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Rene
10-01-2015, 02:43 AM
Dear all,
I am practicing Aikido for many years in tendoryu style in Berlin. By googeling and reading books sometimes an attack is called katate dori, but in other books it is called katate tori; what is the difference and what is most likely more correct? Or does it depend on the specific style of Aikido? Thanks for any kind of explanations.
Rene

Demetrio Cereijo
10-01-2015, 05:43 AM
https://en.wikipedia.org/wiki/Rendaku

rugwithlegs
10-01-2015, 07:06 AM
There are a few different styles of translation, and you'll see many other words used to. Compare it to looking up "grab" in an English thesaurus.

I am not aware of any significant difference between Dori and Tori, usually blamed this on non-Japanese speakers.

Walter Martindale
10-01-2015, 08:07 AM
Demetrio got it...

When some words (in this case tori) follow some vowels, in Japanese, the consonant starting the second word changes. Probably for ease of speech.

If you were to go to, say, Aikikai Hombu and say "katatetori" people would probably understand and may politely correct you (or just say) "katatedori"..

"hashi" is a 'romanization' of the words for bridge or chopsticks. Meaning comes from context or slight changes in intonation - i.e., if a non-native speaker, in a restaurant in Tokyo, was to ask for "hashi" with the wrong pronunciation, the server would not likely go out and bring the customer a bridge as the context implies chopsticks. So what... "nihon-hashi" is pronounced "nihom-bashi".. Suido - hashi is pronounced "suido-bashi" - those are bridges in Tokyo...(Suidobashi is also a train station on... is it Chiba-sen? - no - Chuo-sen...)

When in Japan, listen and learn.

robin_jet_alt
10-02-2015, 01:24 AM
A good example is 'a herb' vs 'an herb.' Which is correct? It all depends on whether you pronounce the 'H' or not...

Rene
10-02-2015, 02:46 AM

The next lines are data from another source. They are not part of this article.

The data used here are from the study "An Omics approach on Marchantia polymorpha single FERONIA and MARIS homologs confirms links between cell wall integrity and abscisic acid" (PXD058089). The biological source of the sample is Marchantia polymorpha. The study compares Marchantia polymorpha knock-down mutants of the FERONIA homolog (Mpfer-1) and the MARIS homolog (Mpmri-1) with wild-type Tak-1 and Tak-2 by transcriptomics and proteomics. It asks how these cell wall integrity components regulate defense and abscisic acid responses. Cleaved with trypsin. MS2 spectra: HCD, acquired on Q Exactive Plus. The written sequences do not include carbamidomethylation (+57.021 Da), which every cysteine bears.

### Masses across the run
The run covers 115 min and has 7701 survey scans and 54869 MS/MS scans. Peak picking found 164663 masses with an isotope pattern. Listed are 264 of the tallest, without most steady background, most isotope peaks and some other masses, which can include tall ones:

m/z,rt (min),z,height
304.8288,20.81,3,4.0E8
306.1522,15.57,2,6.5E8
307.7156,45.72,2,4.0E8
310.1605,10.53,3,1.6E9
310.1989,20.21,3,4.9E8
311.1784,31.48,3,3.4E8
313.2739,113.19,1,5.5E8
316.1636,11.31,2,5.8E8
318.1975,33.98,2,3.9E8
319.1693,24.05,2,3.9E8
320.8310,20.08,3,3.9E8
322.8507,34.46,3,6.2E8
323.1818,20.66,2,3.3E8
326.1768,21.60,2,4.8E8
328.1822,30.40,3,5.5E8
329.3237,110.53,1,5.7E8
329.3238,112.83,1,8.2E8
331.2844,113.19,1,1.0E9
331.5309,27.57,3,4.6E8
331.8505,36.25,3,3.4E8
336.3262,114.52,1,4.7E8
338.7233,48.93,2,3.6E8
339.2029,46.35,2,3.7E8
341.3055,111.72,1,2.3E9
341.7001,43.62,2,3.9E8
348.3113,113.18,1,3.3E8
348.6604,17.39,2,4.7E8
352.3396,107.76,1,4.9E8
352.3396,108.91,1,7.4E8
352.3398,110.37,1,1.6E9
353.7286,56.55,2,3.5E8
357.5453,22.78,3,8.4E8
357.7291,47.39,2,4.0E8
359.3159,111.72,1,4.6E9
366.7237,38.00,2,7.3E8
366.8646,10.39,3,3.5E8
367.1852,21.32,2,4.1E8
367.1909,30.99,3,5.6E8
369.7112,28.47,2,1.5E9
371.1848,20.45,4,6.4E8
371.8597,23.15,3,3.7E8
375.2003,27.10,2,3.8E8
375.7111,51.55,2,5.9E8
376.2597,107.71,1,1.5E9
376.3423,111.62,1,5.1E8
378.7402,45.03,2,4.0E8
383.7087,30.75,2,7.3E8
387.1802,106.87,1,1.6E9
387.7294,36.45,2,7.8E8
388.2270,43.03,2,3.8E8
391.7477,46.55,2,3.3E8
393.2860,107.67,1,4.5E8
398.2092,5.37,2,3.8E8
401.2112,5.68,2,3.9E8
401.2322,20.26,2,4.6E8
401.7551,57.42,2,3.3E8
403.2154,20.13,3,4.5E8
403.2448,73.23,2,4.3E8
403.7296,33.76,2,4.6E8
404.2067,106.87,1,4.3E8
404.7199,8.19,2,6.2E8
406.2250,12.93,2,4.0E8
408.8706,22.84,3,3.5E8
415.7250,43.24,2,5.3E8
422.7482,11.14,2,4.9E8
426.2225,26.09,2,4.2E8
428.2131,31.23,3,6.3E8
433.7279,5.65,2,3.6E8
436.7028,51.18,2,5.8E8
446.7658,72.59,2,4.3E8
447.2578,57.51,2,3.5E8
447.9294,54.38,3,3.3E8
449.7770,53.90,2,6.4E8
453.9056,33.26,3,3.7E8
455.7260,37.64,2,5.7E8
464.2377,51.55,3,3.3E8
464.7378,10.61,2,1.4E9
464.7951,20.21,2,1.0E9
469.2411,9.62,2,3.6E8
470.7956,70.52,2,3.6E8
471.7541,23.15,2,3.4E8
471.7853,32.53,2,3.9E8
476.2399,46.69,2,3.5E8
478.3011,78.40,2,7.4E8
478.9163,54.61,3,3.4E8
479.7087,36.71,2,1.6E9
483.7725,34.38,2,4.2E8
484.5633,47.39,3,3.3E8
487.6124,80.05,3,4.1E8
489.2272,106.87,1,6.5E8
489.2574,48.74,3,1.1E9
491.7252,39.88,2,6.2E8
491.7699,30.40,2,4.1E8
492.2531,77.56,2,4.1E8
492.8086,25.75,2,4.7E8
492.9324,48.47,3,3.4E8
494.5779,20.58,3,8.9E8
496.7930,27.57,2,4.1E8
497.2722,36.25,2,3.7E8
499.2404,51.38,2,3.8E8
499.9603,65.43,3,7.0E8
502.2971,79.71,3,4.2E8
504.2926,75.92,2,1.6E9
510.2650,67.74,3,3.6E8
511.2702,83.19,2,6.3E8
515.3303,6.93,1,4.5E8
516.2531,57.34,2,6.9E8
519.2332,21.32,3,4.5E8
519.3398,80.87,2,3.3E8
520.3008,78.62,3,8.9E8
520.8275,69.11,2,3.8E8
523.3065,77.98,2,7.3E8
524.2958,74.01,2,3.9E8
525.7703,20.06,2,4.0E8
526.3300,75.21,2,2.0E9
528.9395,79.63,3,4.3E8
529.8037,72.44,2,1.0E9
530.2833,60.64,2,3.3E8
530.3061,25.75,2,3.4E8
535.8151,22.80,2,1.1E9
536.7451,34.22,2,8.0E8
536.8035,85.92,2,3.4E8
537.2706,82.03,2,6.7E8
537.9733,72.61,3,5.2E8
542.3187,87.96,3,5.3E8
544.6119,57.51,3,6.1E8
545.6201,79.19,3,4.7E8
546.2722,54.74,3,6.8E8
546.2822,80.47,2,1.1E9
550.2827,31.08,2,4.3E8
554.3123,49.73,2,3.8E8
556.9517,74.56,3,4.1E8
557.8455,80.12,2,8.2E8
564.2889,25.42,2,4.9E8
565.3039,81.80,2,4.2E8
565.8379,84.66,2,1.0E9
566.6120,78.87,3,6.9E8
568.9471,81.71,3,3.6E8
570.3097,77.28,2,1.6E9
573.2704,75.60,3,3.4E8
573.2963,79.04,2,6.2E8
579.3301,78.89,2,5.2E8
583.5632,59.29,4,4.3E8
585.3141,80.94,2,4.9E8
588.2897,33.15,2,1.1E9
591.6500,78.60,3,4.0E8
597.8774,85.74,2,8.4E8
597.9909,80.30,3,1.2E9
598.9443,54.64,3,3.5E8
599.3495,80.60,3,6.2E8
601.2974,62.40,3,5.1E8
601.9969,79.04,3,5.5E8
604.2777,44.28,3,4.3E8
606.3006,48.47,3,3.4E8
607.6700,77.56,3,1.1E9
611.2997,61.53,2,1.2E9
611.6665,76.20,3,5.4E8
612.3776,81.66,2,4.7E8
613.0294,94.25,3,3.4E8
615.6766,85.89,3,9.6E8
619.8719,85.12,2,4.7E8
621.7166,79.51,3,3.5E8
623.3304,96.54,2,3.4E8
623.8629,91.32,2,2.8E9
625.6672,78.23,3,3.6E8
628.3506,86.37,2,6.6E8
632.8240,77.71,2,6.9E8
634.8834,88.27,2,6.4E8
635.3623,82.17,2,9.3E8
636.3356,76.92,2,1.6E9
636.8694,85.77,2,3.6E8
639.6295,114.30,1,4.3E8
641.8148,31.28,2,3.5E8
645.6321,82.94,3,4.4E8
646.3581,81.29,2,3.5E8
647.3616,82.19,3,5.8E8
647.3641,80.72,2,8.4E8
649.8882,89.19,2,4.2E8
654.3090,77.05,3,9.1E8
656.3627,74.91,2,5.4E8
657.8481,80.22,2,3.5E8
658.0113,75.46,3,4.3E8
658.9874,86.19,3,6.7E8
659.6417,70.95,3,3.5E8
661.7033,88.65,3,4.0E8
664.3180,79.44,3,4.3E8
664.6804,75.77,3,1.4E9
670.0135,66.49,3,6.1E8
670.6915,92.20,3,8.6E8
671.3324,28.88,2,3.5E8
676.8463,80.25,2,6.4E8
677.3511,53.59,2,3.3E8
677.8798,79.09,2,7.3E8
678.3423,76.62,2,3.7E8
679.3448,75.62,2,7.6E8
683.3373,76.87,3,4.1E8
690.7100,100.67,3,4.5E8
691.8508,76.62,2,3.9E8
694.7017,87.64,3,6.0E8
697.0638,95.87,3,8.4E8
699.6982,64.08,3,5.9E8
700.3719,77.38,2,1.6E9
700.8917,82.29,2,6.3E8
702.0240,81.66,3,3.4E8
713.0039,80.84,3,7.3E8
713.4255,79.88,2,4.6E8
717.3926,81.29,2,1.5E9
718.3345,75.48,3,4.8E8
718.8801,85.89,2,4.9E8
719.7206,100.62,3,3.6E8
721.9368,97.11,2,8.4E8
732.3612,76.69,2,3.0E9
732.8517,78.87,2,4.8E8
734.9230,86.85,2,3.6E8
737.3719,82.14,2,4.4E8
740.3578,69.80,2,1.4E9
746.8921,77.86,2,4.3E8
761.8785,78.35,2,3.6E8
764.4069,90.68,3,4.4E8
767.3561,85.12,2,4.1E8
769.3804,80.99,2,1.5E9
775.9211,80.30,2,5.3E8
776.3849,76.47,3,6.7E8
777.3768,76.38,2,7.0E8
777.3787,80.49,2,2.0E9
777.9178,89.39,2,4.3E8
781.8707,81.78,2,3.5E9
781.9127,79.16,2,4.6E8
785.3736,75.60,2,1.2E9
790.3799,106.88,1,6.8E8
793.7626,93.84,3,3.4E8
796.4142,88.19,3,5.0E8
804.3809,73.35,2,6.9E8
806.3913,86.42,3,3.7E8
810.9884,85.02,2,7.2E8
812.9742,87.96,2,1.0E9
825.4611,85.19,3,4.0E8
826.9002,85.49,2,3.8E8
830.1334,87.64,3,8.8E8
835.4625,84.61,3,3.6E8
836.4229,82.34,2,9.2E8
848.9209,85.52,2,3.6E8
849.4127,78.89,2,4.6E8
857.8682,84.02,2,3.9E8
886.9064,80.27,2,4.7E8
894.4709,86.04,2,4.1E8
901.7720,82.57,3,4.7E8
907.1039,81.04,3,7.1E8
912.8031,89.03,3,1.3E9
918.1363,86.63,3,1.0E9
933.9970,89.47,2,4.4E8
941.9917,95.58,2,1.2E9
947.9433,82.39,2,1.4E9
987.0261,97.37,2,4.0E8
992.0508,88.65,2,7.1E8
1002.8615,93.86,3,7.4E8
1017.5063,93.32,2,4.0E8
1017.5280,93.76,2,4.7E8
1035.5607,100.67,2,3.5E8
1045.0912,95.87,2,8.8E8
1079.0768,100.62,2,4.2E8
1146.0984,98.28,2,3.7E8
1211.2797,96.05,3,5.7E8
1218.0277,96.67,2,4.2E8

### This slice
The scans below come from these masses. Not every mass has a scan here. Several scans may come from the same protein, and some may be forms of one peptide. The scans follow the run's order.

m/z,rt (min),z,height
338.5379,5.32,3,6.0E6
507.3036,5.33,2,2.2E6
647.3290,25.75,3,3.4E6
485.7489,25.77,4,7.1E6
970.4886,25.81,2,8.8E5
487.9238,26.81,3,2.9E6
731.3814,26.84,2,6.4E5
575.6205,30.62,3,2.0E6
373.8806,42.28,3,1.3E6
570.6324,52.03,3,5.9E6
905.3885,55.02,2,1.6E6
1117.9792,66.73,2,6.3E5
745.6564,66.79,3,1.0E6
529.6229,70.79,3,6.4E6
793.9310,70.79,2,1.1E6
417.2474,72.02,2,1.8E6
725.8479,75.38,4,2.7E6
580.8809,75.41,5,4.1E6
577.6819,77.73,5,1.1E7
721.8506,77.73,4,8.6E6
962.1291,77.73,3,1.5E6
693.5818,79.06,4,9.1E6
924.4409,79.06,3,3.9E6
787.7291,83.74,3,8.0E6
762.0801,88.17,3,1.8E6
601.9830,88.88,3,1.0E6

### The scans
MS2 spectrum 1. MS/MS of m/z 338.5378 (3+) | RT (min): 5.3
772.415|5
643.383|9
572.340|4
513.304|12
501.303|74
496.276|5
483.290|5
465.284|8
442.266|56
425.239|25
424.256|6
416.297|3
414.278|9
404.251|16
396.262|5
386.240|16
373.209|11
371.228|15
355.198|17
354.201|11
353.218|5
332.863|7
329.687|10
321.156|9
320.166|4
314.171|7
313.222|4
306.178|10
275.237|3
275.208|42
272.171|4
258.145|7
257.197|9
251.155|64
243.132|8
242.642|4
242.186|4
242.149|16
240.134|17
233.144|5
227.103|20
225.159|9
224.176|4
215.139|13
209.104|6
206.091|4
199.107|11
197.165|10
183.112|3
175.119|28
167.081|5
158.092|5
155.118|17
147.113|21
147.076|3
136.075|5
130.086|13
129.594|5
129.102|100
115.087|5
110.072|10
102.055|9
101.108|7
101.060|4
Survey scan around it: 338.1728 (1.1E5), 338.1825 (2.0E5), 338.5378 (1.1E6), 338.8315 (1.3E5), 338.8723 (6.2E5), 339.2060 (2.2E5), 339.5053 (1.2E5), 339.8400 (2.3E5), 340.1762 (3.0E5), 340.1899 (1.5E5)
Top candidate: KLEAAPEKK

Thanks for this explanations, is sounds difficult to make and understand a correct translation, without to be speak Japanese.
Rene

nikyu62
10-02-2015, 04:42 PM
Don't sweat the small stuff.

Carl Thompson
10-10-2015, 06:05 PM
Just to clarify what I think was established right at the start of the thread: "katatedori" is correct.

A good example is 'a herb' vs 'an herb.' Which is correct? It all depends on whether you pronounce the 'H' or not...

In this example, either 'a' or 'an' is correct, but the rule for 'an' before a vowel is a nice comparison. Basically, it's not as easy to say "a 'erb" or "a apple." In the same way, see which rolls off the tongue the easiest: katatetori or katatedori. Same goes for happokiri or happogiri etc.

Carl

Peter Goldsbury
10-10-2015, 07:35 PM
Just to clarify what I think was established right at the start of the thread: "katatedori" is correct.

In this example, either 'a' or 'an' is correct, but the rule for 'an' before a vowel is a nice comparison. Basically, it's not as easy to say "a 'erb" or "a apple." In the same way, see which rolls off the tongue the easiest: katatetori or katatedori. Same goes for happokiri or happogiri etc.

Carl

Hello Carl,

How about kotodama vs. kototama?

PAG

Carl Thompson
10-11-2015, 03:41 PM
Hello Carl,

How about kotodama vs. kototama?

PAG

Hello professor,

I remember reading somewhere (probably John Stevens) that Osensei pronounced it kototama. Since I'm in Ibaraki (or Ibaragi), with it's interesting dialect, I'm careful of unusual expressions. Do you know how the founder would have said kotodama?

Carl

Peter Goldsbury
10-12-2015, 03:49 AM
Hello professor,

I remember reading somewhere (probably John Stevens) that Osensei pronounced it kototama. Since I'm in Ibaraki (or Ibaragi), with it's interesting dialect, I'm careful of unusual expressions. Do you know how the founder would have said kotodama?

Carl

Hello Carl,

No, I don't. I think you would need to ask someone who knew him well, like Inagaki Shihan. In the Takemusu Aiki text, the furigana is kotodama, not kototama.

Best wishes,

PAG

Carl Thompson
10-13-2015, 07:38 AM
Hello Carl,

No, I don't. I think you would need to ask someone who knew him well, like Inagaki Shihan. In the Takemusu Aiki text, the furigana is kotodama, not kototama.

Best wishes,

PAG

Good evening Professor,

Both Sensei and myself usually have to rush for work after the bukiwaza class on weekdays, but I managed to quickly ask him this morning. He is the first native speaker I have asked who has not just stated categorically that it is 'kododama'. I'm afraid I'm still processing his answer and he may have more to say about it, so I'll have to get back to you later.

Regards

Carl